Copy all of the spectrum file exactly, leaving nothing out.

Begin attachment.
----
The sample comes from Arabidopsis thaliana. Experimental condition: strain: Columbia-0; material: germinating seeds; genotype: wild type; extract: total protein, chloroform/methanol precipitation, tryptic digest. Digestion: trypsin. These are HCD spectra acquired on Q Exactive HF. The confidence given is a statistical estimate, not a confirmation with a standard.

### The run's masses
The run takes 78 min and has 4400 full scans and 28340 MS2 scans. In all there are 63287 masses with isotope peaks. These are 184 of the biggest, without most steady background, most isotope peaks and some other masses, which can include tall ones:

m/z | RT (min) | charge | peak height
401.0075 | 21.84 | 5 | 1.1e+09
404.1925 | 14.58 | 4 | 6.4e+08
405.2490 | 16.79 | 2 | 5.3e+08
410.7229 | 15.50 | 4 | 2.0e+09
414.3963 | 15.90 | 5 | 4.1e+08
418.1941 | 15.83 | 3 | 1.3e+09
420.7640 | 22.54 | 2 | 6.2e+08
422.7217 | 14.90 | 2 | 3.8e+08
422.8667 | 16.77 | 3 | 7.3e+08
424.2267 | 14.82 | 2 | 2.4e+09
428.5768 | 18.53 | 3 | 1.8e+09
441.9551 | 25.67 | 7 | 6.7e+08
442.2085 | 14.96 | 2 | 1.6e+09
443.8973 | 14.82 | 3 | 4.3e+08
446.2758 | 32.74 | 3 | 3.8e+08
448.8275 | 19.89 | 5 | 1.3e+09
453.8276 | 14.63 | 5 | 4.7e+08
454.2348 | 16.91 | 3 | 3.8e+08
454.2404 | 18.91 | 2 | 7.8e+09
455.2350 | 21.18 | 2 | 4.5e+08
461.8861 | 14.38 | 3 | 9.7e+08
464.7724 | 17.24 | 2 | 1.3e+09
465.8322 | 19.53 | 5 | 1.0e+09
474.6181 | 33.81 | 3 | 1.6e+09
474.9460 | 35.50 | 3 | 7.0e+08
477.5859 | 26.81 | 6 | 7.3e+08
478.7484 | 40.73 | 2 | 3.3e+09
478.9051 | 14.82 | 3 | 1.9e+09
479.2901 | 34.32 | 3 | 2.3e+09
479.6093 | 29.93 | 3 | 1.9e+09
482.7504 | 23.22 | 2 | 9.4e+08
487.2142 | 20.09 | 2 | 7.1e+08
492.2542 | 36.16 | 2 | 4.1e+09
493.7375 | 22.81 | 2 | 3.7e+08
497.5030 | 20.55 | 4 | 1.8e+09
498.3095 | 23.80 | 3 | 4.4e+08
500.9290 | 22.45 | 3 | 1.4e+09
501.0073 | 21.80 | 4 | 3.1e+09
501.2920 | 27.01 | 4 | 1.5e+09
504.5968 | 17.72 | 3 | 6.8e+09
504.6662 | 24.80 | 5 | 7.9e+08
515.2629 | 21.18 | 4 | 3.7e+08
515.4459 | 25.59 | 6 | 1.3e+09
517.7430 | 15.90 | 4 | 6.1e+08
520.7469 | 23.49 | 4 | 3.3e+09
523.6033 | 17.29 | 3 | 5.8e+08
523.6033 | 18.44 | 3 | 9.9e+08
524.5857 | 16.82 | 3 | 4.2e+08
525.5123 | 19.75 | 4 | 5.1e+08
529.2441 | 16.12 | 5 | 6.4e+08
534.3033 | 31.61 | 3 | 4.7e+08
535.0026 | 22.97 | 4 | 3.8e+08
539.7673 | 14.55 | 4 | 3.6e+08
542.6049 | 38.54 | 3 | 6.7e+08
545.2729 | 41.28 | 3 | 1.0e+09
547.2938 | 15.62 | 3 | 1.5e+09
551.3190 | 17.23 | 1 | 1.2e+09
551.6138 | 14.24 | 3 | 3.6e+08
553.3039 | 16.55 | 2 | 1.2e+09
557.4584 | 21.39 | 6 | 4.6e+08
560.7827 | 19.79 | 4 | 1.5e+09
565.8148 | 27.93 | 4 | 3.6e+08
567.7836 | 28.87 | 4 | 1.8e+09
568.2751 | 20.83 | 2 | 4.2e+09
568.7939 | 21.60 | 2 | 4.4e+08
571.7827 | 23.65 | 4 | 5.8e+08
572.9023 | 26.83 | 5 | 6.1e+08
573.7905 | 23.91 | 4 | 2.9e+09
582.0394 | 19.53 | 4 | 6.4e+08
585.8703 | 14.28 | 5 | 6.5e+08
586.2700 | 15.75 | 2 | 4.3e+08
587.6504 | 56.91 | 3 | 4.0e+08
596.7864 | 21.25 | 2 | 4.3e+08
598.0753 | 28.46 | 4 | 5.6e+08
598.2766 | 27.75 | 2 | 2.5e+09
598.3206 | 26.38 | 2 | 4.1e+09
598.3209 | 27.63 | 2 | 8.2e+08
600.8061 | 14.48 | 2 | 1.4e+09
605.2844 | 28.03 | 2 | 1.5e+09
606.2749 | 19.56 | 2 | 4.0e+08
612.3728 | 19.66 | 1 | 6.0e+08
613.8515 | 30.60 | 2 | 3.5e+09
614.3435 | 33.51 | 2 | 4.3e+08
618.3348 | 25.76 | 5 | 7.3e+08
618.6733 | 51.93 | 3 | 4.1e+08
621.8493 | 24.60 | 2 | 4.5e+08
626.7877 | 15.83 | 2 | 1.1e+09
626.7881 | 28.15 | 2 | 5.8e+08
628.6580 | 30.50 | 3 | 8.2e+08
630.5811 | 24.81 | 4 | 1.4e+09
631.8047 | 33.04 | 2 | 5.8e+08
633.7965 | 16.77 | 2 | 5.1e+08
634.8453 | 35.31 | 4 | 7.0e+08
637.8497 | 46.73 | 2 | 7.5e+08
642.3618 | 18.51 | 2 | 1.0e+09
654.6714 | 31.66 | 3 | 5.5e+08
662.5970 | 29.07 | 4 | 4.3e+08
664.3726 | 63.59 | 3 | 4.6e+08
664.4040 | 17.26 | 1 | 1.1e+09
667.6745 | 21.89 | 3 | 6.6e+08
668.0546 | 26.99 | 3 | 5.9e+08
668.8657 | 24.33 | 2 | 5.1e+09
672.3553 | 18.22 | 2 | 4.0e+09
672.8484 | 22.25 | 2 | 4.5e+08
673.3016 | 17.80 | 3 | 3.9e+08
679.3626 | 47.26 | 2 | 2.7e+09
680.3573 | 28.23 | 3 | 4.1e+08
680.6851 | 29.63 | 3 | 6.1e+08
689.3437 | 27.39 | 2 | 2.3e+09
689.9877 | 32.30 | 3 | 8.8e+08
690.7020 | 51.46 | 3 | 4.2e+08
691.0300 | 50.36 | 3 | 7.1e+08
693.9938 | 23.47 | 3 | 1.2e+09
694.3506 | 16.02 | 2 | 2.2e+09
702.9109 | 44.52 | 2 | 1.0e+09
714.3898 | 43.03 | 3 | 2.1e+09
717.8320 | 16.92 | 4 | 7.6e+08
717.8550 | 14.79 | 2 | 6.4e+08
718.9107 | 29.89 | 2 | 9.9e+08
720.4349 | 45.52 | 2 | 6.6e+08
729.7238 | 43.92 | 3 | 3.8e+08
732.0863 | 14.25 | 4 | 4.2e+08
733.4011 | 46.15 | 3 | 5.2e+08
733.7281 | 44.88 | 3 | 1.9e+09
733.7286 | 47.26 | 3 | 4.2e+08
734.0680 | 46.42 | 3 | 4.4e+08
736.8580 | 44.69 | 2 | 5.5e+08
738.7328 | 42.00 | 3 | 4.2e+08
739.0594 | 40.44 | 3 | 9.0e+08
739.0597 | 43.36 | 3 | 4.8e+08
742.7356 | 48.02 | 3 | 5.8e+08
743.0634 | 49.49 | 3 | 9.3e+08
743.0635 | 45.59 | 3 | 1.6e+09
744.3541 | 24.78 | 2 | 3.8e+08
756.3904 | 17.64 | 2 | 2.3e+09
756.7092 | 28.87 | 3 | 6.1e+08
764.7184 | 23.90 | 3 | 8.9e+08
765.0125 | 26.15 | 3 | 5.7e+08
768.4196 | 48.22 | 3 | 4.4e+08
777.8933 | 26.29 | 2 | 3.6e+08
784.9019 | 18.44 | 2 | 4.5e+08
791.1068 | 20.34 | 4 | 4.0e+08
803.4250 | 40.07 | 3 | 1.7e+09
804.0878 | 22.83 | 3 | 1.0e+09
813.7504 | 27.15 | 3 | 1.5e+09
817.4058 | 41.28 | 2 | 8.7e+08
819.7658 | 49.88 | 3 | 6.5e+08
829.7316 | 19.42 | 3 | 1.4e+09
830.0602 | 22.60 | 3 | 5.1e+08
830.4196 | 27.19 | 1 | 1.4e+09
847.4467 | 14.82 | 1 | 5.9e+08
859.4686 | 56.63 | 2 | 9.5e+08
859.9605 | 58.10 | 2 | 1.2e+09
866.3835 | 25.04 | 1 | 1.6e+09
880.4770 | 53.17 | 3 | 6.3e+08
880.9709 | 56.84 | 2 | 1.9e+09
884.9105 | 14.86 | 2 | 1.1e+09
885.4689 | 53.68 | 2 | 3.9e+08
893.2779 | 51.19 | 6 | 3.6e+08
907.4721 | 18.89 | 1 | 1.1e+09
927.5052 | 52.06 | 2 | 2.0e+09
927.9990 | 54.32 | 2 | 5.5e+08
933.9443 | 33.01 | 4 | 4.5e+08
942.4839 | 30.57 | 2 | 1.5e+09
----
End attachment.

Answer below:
The sample comes from Arabidopsis thaliana. Experimental condition: strain: Columbia-0; material: germinating seeds; genotype: wild type; extract: total protein, chloroform/methanol precipitation, tryptic digest. Digestion: trypsin. These are HCD spectra acquired on Q Exactive HF. The confidence given is a statistical estimate, not a confirmation with a standard.

### The run's masses
The run takes 78 min and has 4400 full scans and 28340 MS2 scans. In all there are 63287 masses with isotope peaks. These are 184 of the biggest, without most steady background, most isotope peaks and some other masses, which can include tall ones:

m/z | RT (min) | charge | peak height
401.0075 | 21.84 | 5 | 1.1e+09
404.1925 | 14.58 | 4 | 6.4e+08
405.2490 | 16.79 | 2 | 5.3e+08
410.7229 | 15.50 | 4 | 2.0e+09
414.3963 | 15.90 | 5 | 4.1e+08
418.1941 | 15.83 | 3 | 1.3e+09
420.7640 | 22.54 | 2 | 6.2e+08
422.7217 | 14.90 | 2 | 3.8e+08
422.8667 | 16.77 | 3 | 7.3e+08
424.2267 | 14.82 | 2 | 2.4e+09
428.5768 | 18.53 | 3 | 1.8e+09
441.9551 | 25.67 | 7 | 6.7e+08
442.2085 | 14.96 | 2 | 1.6e+09
443.8973 | 14.82 | 3 | 4.3e+08
446.2758 | 32.74 | 3 | 3.8e+08
448.8275 | 19.89 | 5 | 1.3e+09
453.8276 | 14.63 | 5 | 4.7e+08
454.2348 | 16.91 | 3 | 3.8e+08
454.2404 | 18.91 | 2 | 7.8e+09
455.2350 | 21.18 | 2 | 4.5e+08
461.8861 | 14.38 | 3 | 9.7e+08
464.7724 | 17.24 | 2 | 1.3e+09
465.8322 | 19.53 | 5 | 1.0e+09
474.6181 | 33.81 | 3 | 1.6e+09
474.9460 | 35.50 | 3 | 7.0e+08
477.5859 | 26.81 | 6 | 7.3e+08
478.7484 | 40.73 | 2 | 3.3e+09
478.9051 | 14.82 | 3 | 1.9e+09
479.2901 | 34.32 | 3 | 2.3e+09
479.6093 | 29.93 | 3 | 1.9e+09
482.7504 | 23.22 | 2 | 9.4e+08
487.2142 | 20.09 | 2 | 7.1e+08
492.2542 | 36.16 | 2 | 4.1e+09
493.7375 | 22.81 | 2 | 3.7e+08
497.5030 | 20.55 | 4 | 1.8e+09
498.3095 | 23.80 | 3 | 4.4e+08
500.9290 | 22.45 | 3 | 1.4e+09
501.0073 | 21.80 | 4 | 3.1e+09
501.2920 | 27.01 | 4 | 1.5e+09
504.5968 | 17.72 | 3 | 6.8e+09
504.6662 | 24.80 | 5 | 7.9e+08
515.2629 | 21.18 | 4 | 3.7e+08
515.4459 | 25.59 | 6 | 1.3e+09
517.7430 | 15.90 | 4 | 6.1e+08
520.7469 | 23.49 | 4 | 3.3e+09
523.6033 | 17.29 | 3 | 5.8e+08
523.6033 | 18.44 | 3 | 9.9e+08
524.5857 | 16.82 | 3 | 4.2e+08
525.5123 | 19.75 | 4 | 5.1e+08
529.2441 | 16.12 | 5 | 6.4e+08
534.3033 | 31.61 | 3 | 4.7e+08
535.0026 | 22.97 | 4 | 3.8e+08
539.7673 | 14.55 | 4 | 3.6e+08
542.6049 | 38.54 | 3 | 6.7e+08
545.2729 | 41.28 | 3 | 1.0e+09
547.2938 | 15.62 | 3 | 1.5e+09
551.3190 | 17.23 | 1 | 1.2e+09
551.6138 | 14.24 | 3 | 3.6e+08
553.3039 | 16.55 | 2 | 1.2e+09
557.4584 | 21.39 | 6 | 4.6e+08
560.7827 | 19.79 | 4 | 1.5e+09
565.8148 | 27.93 | 4 | 3.6e+08
567.7836 | 28.87 | 4 | 1.8e+09
568.2751 | 20.83 | 2 | 4.2e+09
568.7939 | 21.60 | 2 | 4.4e+08
571.7827 | 23.65 | 4 | 5.8e+08
572.9023 | 26.83 | 5 | 6.1e+08
573.7905 | 23.91 | 4 | 2.9e+09
582.0394 | 19.53 | 4 | 6.4e+08
585.8703 | 14.28 | 5 | 6.5e+08
586.2700 | 15.75 | 2 | 4.3e+08
587.6504 | 56.91 | 3 | 4.0e+08
596.7864 | 21.25 | 2 | 4.3e+08
598.0753 | 28.46 | 4 | 5.6e+08
598.2766 | 27.75 | 2 | 2.5e+09
598.3206 | 26.38 | 2 | 4.1e+09
598.3209 | 27.63 | 2 | 8.2e+08
600.8061 | 14.48 | 2 | 1.4e+09
605.2844 | 28.03 | 2 | 1.5e+09
606.2749 | 19.56 | 2 | 4.0e+08
612.3728 | 19.66 | 1 | 6.0e+08
613.8515 | 30.60 | 2 | 3.5e+09
614.3435 | 33.51 | 2 | 4.3e+08
618.3348 | 25.76 | 5 | 7.3e+08
618.6733 | 51.93 | 3 | 4.1e+08
621.8493 | 24.60 | 2 | 4.5e+08
626.7877 | 15.83 | 2 | 1.1e+09
626.7881 | 28.15 | 2 | 5.8e+08
628.6580 | 30.50 | 3 | 8.2e+08
630.5811 | 24.81 | 4 | 1.4e+09
631.8047 | 33.04 | 2 | 5.8e+08
633.7965 | 16.77 | 2 | 5.1e+08
634.8453 | 35.31 | 4 | 7.0e+08
637.8497 | 46.73 | 2 | 7.5e+08
642.3618 | 18.51 | 2 | 1.0e+09
654.6714 | 31.66 | 3 | 5.5e+08
662.5970 | 29.07 | 4 | 4.3e+08
664.3726 | 63.59 | 3 | 4.6e+08
664.4040 | 17.26 | 1 | 1.1e+09
667.6745 | 21.89 | 3 | 6.6e+08
668.0546 | 26.99 | 3 | 5.9e+08
668.8657 | 24.33 | 2 | 5.1e+09
672.3553 | 18.22 | 2 | 4.0e+09
672.8484 | 22.25 | 2 | 4.5e+08
673.3016 | 17.80 | 3 | 3.9e+08
679.3626 | 47.26 | 2 | 2.7e+09
680.3573 | 28.23 | 3 | 4.1e+08
680.6851 | 29.63 | 3 | 6.1e+08
689.3437 | 27.39 | 2 | 2.3e+09
689.9877 | 32.30 | 3 | 8.8e+08
690.7020 | 51.46 | 3 | 4.2e+08
691.0300 | 50.36 | 3 | 7.1e+08
693.9938 | 23.47 | 3 | 1.2e+09
694.3506 | 16.02 | 2 | 2.2e+09
702.9109 | 44.52 | 2 | 1.0e+09
714.3898 | 43.03 | 3 | 2.1e+09
717.8320 | 16.92 | 4 | 7.6e+08
717.8550 | 14.79 | 2 | 6.4e+08
718.9107 | 29.89 | 2 | 9.9e+08
720.4349 | 45.52 | 2 | 6.6e+08
729.7238 | 43.92 | 3 | 3.8e+08
732.0863 | 14.25 | 4 | 4.2e+08
733.4011 | 46.15 | 3 | 5.2e+08
733.7281 | 44.88 | 3 | 1.9e+09
733.7286 | 47.26 | 3 | 4.2e+08
734.0680 | 46.42 | 3 | 4.4e+08
736.8580 | 44.69 | 2 | 5.5e+08
738.7328 | 42.00 | 3 | 4.2e+08
739.0594 | 40.44 | 3 | 9.0e+08
739.0597 | 43.36 | 3 | 4.8e+08
742.7356 | 48.02 | 3 | 5.8e+08
743.0634 | 49.49 | 3 | 9.3e+08
743.0635 | 45.59 | 3 | 1.6e+09
744.3541 | 24.78 | 2 | 3.8e+08
756.3904 | 17.64 | 2 | 2.3e+09
756.7092 | 28.87 | 3 | 6.1e+08
764.7184 | 23.90 | 3 | 8.9e+08
765.0125 | 26.15 | 3 | 5.7e+08
768.4196 | 48.22 | 3 | 4.4e+08
777.8933 | 26.29 | 2 | 3.6e+08
784.9019 | 18.44 | 2 | 4.5e+08
791.1068 | 20.34 | 4 | 4.0e+08
803.4250 | 40.07 | 3 | 1.7e+09
804.0878 | 22.83 | 3 | 1.0e+09
813.7504 | 27.15 | 3 | 1.5e+09
817.4058 | 41.28 | 2 | 8.7e+08
819.7658 | 49.88 | 3 | 6.5e+08
829.7316 | 19.42 | 3 | 1.4e+09
830.0602 | 22.60 | 3 | 5.1e+08
830.4196 | 27.19 | 1 | 1.4e+09
847.4467 | 14.82 | 1 | 5.9e+08
859.4686 | 56.63 | 2 | 9.5e+08
859.9605 | 58.10 | 2 | 1.2e+09
866.3835 | 25.04 | 1 | 1.6e+09
880.4770 | 53.17 | 3 | 6.3e+08
880.9709 | 56.84 | 2 | 1.9e+09
884.9105 | 14.86 | 2 | 1.1e+09
885.4689 | 53.68 | 2 | 3.9e+08
893.2779 | 51.19 | 6 | 3.6e+08
907.4721 | 18.89 | 1 | 1.1e+09
927.5052 | 52.06 | 2 | 2.0e+09
927.9990 | 54.32 | 2 | 5.5e+08
933.9443 | 33.01 | 4 | 4.5e+08
942.4839 | 30.57 | 2 | 1.5e+09